As we begin the confirmation process, I hope the Senate continues to move beyond the partisan obstructionism of the recent past. I hope we carry forward the lessons learned from Chief Justice Roberts’ nomination….A bipartisan majority of senators also agreed that senators can make an informed decision on the fitness of a judicial nominee by focusing on the individual’s qualifications and not her political ideology and by looking at the individual’s record, testimony, and writings, without probing into confidential and privileged documents. Finally, a bipartisan majority of senators agreed that we should not ask or expect nominees to compromise their judicial independence by pre-judging cases or issues that may come before the court.

Here was a warning: don’t go after documents Miers has written or advice she has given while she has worked in the White House. But that might be necessary to suss out her “judicial philosophy.” (By the way, I’d like to see a Democratic senator ask her how the counsel’s office has handled the Plame/CIA leak case. Ms. Miers, can you tell us what advice you gave to the President or anyone else in the White House when evidence recently emerged showing that Karl Rove and Scooter Libby had passed classified national security information to reporters? Can you tell us how the counsel’s office reacted to this evidence, which showed that the White House had previously misinformed the public when it declared that Rove and Libby were not involved in this leak?) After decades of defending corporations and a few years working in the White House, there is not much of a record upon which to judge Miers’s “judicial philosophy.”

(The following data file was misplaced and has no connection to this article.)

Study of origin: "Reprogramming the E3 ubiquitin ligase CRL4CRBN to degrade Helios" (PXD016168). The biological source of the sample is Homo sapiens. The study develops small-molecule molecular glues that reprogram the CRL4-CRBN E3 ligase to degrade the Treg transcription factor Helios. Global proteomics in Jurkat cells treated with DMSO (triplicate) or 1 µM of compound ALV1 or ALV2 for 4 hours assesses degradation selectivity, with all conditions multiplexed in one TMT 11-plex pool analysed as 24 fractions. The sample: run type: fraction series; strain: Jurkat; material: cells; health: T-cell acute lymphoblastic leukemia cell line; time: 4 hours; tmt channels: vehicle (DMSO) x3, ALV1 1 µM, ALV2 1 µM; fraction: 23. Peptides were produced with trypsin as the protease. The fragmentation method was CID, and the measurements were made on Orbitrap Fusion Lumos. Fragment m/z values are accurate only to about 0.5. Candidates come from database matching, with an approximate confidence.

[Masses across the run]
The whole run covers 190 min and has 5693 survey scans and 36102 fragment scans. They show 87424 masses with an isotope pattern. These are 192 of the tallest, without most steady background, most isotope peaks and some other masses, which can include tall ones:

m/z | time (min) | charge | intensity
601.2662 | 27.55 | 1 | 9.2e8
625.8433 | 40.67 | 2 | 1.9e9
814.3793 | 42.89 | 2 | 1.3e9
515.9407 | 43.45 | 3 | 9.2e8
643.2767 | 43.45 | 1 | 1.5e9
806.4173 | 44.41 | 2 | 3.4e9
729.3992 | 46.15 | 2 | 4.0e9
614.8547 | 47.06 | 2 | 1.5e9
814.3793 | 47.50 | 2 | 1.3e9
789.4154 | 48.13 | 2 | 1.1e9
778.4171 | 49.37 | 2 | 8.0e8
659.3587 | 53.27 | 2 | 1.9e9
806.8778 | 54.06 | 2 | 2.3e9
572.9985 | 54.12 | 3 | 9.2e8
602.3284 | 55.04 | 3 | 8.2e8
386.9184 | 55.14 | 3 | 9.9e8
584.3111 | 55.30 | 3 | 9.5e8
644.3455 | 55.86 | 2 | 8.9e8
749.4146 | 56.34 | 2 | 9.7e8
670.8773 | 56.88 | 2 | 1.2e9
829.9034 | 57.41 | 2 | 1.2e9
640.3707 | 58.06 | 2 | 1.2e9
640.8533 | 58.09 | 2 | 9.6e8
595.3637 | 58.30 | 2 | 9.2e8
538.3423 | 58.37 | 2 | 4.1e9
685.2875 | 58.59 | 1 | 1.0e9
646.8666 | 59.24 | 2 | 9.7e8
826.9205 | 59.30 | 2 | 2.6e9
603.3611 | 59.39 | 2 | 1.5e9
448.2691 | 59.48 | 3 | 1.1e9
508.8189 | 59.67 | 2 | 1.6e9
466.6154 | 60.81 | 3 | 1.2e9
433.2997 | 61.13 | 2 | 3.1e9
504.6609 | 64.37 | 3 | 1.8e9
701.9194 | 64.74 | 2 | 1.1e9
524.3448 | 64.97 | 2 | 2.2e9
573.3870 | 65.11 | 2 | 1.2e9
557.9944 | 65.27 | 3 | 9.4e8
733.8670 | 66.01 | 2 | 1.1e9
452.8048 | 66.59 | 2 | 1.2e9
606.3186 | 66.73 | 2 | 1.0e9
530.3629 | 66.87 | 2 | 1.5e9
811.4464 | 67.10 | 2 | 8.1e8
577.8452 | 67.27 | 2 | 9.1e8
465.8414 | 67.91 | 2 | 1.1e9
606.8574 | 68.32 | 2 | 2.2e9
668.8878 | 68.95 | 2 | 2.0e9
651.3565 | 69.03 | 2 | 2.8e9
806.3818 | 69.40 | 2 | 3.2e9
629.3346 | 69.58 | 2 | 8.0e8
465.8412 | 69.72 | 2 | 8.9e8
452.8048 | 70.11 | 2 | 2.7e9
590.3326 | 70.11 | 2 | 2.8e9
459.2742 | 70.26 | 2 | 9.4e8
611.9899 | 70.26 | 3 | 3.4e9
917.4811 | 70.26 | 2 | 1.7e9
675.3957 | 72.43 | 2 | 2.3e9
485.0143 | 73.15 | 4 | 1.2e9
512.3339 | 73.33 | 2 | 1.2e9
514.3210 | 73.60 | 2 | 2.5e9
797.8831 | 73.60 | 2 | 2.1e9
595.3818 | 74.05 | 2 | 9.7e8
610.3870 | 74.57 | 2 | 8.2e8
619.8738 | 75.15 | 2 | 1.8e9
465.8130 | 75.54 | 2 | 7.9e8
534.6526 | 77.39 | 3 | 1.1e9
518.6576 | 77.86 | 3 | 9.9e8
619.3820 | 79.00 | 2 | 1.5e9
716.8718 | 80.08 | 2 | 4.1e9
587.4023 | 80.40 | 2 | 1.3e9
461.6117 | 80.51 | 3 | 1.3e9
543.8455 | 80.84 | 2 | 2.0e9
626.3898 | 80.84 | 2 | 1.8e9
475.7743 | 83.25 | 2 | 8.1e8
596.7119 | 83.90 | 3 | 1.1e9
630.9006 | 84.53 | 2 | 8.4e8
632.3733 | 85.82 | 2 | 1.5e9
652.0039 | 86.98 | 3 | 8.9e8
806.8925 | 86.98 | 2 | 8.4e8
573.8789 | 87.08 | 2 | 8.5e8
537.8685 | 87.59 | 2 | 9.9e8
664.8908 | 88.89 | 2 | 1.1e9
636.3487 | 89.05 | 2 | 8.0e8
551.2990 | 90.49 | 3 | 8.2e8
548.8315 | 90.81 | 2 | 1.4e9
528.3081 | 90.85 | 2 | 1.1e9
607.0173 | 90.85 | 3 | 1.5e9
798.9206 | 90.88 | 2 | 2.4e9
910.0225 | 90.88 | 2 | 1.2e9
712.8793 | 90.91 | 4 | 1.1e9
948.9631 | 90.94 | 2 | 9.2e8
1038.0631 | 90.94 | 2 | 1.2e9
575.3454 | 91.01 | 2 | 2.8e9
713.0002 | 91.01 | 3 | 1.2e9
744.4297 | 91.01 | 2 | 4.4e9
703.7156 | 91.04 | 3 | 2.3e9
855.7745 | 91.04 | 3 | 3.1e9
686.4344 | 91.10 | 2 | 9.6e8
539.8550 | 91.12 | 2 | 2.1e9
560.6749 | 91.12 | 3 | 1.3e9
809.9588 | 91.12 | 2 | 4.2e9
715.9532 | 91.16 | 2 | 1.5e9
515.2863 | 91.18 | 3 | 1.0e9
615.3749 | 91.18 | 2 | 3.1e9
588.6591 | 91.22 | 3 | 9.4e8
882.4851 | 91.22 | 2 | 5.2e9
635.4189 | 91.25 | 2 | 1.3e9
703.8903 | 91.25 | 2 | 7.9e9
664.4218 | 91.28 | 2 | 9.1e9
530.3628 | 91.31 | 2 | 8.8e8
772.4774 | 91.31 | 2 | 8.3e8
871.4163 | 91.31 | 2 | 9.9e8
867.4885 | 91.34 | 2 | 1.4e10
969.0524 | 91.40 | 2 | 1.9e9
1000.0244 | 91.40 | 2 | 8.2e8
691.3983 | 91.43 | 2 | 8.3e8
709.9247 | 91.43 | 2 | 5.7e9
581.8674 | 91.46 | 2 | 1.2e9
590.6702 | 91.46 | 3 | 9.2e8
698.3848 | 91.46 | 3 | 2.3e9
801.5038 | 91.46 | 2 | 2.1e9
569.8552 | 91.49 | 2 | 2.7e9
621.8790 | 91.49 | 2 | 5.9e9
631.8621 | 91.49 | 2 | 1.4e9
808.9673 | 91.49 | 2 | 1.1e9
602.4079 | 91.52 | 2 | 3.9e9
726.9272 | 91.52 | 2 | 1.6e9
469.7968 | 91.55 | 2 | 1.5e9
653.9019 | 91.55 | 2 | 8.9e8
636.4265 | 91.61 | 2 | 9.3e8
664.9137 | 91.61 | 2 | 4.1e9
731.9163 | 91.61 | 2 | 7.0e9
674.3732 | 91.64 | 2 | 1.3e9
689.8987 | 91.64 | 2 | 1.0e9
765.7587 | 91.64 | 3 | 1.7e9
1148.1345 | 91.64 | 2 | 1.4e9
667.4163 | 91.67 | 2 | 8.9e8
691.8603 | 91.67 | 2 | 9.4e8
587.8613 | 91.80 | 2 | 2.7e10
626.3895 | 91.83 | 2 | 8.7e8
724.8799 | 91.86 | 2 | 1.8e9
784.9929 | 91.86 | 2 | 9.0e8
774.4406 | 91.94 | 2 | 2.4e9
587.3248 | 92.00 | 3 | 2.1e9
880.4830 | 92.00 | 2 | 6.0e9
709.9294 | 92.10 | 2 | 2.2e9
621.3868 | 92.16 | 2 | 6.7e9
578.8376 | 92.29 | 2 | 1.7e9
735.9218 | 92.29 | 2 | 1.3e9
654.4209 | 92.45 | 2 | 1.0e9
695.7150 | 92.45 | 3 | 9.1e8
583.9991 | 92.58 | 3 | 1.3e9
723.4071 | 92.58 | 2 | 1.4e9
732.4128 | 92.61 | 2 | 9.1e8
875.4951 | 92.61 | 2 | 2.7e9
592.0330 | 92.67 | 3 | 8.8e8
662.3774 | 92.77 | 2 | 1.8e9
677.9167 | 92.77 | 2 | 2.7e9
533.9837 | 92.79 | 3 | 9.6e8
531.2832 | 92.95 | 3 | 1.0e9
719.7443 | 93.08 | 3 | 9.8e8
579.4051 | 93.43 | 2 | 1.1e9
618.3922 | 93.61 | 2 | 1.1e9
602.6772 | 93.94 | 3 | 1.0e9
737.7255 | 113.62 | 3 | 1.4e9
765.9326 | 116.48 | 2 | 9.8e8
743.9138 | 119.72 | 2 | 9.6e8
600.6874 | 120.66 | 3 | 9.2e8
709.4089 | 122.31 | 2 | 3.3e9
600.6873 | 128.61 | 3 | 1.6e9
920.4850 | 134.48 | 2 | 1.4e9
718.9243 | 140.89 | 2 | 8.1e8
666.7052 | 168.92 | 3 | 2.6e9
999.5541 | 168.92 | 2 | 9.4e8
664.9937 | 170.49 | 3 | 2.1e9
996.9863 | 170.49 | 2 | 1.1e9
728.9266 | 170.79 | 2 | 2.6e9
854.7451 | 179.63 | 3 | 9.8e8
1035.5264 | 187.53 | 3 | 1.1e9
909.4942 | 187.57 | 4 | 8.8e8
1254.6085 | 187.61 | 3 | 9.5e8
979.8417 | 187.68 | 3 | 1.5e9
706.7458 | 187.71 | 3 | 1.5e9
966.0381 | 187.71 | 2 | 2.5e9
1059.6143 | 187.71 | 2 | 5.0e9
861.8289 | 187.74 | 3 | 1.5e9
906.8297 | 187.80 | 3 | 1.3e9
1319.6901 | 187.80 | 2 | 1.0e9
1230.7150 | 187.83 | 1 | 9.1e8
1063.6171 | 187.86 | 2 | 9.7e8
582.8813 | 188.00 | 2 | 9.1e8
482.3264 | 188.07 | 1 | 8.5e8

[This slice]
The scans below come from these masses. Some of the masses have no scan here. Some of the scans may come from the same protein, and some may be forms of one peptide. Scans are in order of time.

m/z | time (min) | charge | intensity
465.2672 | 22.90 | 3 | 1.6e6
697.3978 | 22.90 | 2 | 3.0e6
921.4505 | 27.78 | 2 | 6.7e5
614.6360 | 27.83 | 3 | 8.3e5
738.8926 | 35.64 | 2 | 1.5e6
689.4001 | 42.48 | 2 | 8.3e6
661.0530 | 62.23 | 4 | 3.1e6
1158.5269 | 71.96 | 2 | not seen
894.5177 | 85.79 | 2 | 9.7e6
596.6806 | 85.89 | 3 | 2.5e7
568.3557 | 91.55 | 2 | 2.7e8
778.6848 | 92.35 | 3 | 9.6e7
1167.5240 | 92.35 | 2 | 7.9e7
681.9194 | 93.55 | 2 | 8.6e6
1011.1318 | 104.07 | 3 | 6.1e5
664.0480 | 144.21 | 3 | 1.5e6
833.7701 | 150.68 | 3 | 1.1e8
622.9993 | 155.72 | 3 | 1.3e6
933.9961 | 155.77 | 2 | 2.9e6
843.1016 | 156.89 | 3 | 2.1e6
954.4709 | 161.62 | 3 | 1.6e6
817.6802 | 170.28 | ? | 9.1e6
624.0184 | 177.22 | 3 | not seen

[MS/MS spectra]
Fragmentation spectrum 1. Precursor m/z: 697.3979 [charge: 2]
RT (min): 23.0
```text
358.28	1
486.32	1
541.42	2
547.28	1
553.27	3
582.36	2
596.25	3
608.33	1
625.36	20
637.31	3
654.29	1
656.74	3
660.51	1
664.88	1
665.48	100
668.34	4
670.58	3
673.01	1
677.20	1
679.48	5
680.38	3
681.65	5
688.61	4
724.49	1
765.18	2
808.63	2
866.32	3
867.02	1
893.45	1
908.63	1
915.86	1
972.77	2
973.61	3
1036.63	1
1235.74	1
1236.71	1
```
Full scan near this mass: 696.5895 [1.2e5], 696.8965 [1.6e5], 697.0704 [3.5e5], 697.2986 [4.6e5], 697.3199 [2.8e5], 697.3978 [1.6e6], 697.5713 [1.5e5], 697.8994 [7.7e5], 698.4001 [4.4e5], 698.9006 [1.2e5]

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Miers has not left many footprints. A quick search of articles in the Lexis-Nexis database disclosed little material of note, certainly no clues. In a profile of her last year, Legal Times described her as “one of the most discreet, most private and most protective members of George W. Bush’s inner circle.” That profile also noted that her tenure as top domestic policy adviser in the Bush White House was “problematic.” Apparently, she was more focused on process than policy. Legal Times reported that “she did raise eyebrows early in Bush’s first term by arguing against eliminating the American Bar Association’s 50-year-old role of vetting potential federal judiciary nominations, a move led by [then White House Counsel] Gonzales.” Miers was defending the institution she once helped lead, but booting the ABA out of the judicial process was a top-priority item for rightwing activists. That’s more grist for the conservative bloggers–and more reason for them to wonder where her ideological loyalties lay.

So here’s an idea. Perhaps right and left can join forces in a campaign called Harriet, Give It Up! The point would be to demand that she and the White House provide enough details so that senators–and all Americans–have sufficient information to evaluate her “judicial philosophy.” If this means answering questions related to Roe v. Wade, so be it. Let’s have it all out in the open–and then a real fight. Unlike John Roberts Jr., Miers would replace a swing-vote justice. And many rightists do not want to take a chance. They want a champion upon whom they can count to undo Roe and advance other conservative notions. Prior to the Miers appointment, Senator Sam Brownback, a social conservative Republican from Kansas, said he would want to know much about the next Supreme Court nominee’s views before casting a vote. (He is, of course, looking for a Justice who will undermine, if not eliminate, abortion rights.) Brownback should get his wish.

Disappointment among conservative activists and writers is certainly not bad news for Democrats and progressives. But the bottom line remains: Miers is an unknown when it comes to the critical issues facing the Supreme Court and the nation. She sure is no liberal. But will she be a Justice in the mode of Antonin Scalia and Clarence Thomas–that is, the type of jurist Bush promised his conservative base he would nominate? There is no telling at this point. But isn’t it in the interests of both the right and the left to find out before the Senate votes on this all-important nomination?